I discovered Hermann Hesse in my mid teens: Narcissus and Goldmund, Damian and Siddhartha were significant books for me. In one sense they reflected my own discontent with the Scheinwelt, a sense that there was an unknown path to be walked, that “my real self walked elsewhere”.

Hesse’s Buddhist sensibility was – at least to me then – free of overtly Buddhist parlance – it was expressed through beautifully told stories, an easily accessible idiom.

It was the opposite of the sort of de rigeur nonsense that passes as Buddhism in a self-obsessed capitalist-consumerist West, where even the way of enlightenment becomes one more commodity, an exercise in self-branding, a way to serve at the altar of Self.

To have been exposed to Hesse in an oppressive, late-1970’s South Africa was a liberating experience for me. In a conservative patriarchal society ruled by an authoritarian spirit, and in a family dominated by an authoritarian father, Hesse represented a window on another world for me, a world where kindness and gentleness prevailed, where the coldness and sterility of life was challenged by an altogether different spirit of peace and – for fear of sounding “New Age” – for want of a better term, a spiritual expansiveness.

I suppose that as I grew older I grew away from Hesse, much as his Siddhartha found his own way apart from the Buddha. It is not a platitude to say we are all making our own journey, even if we are unaware of it, even though it’s beginning is forgotten and it’s end beyond the horizon of our comprehension. Perhaps it is a journey to awakening, to a knowing, to authenticity. I don’t think it is a journey in any way like the journeys that the guru, life coach and motivational speaker would have us make.

As a result of your seeking you cannot find”. 

Counterintuitive perhaps, or perhaps it reflects the Psalmist’s words:
Be still, and know I am God.”


We are so much like the seafarers of old, insisting that we are captains of our own ships, forgetting that the wind and ocean currents may force us from our charted course. And yet at every turn we encounter the belief system- so intimately linked to the capitalist metanarrative – that we can be in control. Life’s vicissitudes prove otherwise: death (the discussion of which is practically anathema in a society which fetishizes youth and “the new” and which displaces death into movies and videogames where once again it becomes a servant of our own self-interest) is the ultimate negation of our conceit. Death scrambles our radar, eviscerates our charts.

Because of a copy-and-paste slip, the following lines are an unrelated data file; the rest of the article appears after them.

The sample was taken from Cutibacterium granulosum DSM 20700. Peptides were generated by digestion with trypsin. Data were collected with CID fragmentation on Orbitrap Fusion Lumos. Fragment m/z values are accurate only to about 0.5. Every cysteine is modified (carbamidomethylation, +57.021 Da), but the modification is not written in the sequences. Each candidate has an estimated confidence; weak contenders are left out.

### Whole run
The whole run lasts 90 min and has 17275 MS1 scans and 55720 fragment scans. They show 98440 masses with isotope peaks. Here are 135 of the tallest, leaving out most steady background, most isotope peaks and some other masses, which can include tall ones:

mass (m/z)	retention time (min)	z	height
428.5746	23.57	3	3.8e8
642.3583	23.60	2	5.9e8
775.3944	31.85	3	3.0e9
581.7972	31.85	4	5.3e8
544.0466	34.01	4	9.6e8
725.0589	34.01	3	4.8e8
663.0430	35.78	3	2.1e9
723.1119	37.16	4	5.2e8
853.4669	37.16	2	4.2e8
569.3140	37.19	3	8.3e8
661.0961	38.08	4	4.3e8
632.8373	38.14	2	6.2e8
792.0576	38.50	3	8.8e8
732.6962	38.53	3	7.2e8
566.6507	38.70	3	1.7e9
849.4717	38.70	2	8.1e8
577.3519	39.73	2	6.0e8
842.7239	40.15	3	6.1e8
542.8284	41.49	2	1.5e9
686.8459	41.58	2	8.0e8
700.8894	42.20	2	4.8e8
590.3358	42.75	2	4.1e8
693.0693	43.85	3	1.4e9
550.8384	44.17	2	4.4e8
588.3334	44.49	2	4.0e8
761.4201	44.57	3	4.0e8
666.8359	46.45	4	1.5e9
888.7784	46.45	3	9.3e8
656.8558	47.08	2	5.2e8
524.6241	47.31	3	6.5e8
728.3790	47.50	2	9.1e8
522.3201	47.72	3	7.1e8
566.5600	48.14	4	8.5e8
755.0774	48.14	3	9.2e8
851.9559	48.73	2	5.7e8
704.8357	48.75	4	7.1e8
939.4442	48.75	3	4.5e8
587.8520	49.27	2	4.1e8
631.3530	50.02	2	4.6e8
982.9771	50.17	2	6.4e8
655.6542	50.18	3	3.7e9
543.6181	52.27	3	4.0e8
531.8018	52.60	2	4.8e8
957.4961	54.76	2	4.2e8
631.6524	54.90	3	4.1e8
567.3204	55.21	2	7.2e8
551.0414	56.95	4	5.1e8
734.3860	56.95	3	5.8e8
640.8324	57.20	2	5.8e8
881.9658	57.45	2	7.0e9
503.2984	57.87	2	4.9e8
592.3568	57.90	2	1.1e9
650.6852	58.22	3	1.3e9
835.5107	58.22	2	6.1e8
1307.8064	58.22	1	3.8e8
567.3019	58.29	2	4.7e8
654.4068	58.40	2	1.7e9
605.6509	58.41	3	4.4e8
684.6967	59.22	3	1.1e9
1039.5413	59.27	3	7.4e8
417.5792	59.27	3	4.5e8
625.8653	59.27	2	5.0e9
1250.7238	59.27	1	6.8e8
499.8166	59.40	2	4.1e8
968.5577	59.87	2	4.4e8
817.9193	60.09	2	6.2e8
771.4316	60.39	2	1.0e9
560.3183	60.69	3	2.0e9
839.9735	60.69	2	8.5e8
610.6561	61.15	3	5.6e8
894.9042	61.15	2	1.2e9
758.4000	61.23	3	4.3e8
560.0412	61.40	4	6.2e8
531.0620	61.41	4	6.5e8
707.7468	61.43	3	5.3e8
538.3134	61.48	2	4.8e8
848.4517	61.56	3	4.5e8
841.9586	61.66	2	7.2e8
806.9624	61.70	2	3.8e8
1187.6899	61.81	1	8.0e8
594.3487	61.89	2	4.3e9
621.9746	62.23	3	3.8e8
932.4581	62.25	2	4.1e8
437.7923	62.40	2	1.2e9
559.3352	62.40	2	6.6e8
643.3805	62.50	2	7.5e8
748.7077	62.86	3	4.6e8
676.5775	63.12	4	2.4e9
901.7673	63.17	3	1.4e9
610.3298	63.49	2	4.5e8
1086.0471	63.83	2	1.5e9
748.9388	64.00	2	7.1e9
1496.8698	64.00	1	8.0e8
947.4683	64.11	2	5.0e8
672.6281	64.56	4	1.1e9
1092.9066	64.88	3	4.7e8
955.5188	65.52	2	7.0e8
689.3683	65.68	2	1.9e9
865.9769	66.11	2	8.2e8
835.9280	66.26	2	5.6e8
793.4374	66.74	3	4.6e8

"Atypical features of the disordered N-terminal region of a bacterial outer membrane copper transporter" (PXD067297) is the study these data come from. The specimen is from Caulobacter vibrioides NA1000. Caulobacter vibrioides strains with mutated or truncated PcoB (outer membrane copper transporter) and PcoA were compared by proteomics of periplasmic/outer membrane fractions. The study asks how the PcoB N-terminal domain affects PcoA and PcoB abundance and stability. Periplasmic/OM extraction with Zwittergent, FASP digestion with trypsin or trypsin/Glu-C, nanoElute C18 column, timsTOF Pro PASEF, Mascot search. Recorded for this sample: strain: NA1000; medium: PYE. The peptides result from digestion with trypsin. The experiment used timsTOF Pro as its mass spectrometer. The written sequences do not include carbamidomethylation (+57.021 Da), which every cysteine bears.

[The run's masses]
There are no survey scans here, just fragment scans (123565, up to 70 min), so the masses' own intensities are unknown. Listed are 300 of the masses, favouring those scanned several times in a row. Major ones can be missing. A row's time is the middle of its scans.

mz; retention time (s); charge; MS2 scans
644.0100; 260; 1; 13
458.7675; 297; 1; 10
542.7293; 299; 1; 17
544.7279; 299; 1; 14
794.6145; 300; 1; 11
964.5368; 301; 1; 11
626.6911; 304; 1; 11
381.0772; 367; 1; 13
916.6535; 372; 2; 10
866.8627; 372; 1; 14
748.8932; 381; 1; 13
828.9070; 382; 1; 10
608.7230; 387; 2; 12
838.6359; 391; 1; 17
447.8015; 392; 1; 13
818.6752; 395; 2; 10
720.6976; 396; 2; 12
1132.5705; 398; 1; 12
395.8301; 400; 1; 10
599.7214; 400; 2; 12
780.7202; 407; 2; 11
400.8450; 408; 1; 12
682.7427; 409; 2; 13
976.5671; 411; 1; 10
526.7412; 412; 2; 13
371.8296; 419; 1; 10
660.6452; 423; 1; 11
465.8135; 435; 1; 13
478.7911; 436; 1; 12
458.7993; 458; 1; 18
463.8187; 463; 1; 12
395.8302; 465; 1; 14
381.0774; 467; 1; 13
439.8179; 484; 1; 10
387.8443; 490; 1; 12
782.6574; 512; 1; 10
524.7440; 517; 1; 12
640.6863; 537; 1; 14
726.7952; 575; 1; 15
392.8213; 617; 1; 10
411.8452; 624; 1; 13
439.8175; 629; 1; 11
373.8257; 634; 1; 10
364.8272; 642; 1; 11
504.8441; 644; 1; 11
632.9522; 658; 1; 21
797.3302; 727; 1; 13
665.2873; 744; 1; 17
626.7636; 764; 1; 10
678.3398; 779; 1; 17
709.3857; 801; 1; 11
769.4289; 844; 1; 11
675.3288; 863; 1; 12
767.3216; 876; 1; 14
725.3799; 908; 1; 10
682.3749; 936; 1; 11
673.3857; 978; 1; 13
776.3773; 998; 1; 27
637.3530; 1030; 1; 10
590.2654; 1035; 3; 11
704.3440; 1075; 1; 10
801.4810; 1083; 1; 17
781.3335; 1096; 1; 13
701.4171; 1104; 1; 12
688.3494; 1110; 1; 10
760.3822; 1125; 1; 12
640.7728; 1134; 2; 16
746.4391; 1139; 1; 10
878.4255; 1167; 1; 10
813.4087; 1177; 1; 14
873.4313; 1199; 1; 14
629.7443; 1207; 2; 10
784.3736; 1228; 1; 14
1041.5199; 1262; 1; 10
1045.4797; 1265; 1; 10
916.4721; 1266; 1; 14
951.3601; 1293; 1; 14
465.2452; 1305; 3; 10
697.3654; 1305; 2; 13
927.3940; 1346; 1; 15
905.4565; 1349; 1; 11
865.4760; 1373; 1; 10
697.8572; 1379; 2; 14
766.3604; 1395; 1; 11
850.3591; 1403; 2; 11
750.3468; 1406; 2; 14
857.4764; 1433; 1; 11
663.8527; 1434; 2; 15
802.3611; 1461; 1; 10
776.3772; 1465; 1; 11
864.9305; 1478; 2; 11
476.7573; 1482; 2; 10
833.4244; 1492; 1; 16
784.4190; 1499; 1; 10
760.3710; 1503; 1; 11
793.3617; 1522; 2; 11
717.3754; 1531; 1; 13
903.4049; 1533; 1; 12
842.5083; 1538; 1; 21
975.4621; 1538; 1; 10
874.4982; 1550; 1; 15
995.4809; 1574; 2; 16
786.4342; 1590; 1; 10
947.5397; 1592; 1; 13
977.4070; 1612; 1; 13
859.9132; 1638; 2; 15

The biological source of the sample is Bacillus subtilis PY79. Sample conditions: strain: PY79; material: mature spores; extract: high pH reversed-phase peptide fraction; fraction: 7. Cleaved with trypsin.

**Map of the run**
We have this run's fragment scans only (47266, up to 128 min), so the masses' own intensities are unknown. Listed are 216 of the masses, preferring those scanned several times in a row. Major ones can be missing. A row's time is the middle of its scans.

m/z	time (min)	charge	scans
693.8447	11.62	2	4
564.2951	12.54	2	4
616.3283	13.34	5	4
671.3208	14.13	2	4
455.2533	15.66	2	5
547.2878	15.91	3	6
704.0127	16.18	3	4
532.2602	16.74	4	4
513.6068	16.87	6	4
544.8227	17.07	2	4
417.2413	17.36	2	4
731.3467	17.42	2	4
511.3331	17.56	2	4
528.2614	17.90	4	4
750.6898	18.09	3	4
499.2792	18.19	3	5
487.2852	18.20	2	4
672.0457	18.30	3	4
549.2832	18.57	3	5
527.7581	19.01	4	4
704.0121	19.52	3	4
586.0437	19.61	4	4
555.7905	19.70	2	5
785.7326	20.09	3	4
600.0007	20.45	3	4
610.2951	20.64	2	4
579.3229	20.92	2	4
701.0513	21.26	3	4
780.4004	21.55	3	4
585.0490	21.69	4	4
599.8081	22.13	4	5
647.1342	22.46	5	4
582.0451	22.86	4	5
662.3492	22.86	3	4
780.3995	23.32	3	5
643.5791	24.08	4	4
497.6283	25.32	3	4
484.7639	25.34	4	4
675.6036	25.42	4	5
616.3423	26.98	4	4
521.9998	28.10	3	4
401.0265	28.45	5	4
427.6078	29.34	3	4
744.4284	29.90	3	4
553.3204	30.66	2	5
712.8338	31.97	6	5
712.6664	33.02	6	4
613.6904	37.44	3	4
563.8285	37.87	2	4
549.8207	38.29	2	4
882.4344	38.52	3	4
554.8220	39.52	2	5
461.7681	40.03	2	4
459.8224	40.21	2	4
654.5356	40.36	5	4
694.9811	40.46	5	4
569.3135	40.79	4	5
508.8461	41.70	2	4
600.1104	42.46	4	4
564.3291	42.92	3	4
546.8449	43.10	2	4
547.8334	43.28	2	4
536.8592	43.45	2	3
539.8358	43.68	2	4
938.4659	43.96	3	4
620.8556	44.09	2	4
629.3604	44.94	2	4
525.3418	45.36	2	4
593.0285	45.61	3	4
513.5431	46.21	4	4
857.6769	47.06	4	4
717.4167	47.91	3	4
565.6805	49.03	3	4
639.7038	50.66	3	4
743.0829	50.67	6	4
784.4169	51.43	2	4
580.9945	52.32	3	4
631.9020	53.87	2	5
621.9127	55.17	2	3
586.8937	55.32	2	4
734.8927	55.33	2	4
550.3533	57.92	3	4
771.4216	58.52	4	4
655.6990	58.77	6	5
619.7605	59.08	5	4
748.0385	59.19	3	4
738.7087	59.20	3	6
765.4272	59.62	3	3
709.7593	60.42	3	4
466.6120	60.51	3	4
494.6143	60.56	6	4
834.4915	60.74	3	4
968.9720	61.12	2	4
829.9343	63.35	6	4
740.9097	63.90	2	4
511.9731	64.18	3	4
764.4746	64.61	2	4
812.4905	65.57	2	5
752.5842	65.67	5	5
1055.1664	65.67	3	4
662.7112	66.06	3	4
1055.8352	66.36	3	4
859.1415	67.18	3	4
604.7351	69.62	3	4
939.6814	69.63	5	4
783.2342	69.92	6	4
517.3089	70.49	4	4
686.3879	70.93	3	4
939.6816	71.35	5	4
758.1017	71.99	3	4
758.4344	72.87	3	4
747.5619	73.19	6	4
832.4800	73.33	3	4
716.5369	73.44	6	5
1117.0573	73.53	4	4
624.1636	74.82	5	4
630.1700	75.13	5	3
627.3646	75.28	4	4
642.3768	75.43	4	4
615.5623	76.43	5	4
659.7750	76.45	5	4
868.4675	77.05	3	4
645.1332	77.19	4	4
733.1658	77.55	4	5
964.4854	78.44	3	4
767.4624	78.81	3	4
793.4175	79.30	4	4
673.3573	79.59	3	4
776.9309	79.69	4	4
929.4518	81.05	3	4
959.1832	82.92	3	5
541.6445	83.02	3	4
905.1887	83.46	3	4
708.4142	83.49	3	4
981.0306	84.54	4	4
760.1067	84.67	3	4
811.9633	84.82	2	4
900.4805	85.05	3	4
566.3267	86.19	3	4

Every weekday evening on the radio financial “experts” discuss “the markets”, confident they can turn it’s volatility to profit. Financial experts remind us how under-insured most of us are, and we feel a twinge of resentment towards this elite few with their offshore investment portfolios. The advertising industry ensures the sense of anxiety is sustained at fever pitch, constantly reminding us that if we only buy this or that we will be more loveable, more acceptable, that our worth is somehow directly correlated to our ability to aquire “stuff.”

But all of this is Scheinwelt, maya, a world of illusions, smoke an mirrors.


What are we to make of Christ’s words to the rich young man, “Go, and sell all you possess and give to the poor, and you will have treasure in heaven; and come, follow Me”?

Too radical for us, too challenging to our shabby egotism and our obsession with money, we casually ignore and explain away Christ’s words. Fetishizing money, lost in our own idolatrous phantasms, we easily pervert Christ’s teachings to endorse our own avarice. Creflo Dollar (Google him if you really want to get depressed) is but one example of such aberation: the Word of Faith movement shows us how insidiously widespread heterodoxy has become, how the moneychangers have crept back into the temple with their rickety tables, tatty doves and their grubby coins.

What if the young man had followed Jesus? What would have become of his ‘financial planning’? What of the navigational charts he’d carefully prepared for his life? We know that the Shepherd was soon to be crucified, his sheep scattered, and terrible persecution was to follow. Would the young man not have been ill-advised to follow the Teacher? And as for the aforementioned Mr Dollar: would he put the persecution of the early church down to their lack of faith?

A definition: Scheinwelt: illusory world, a world of appearance.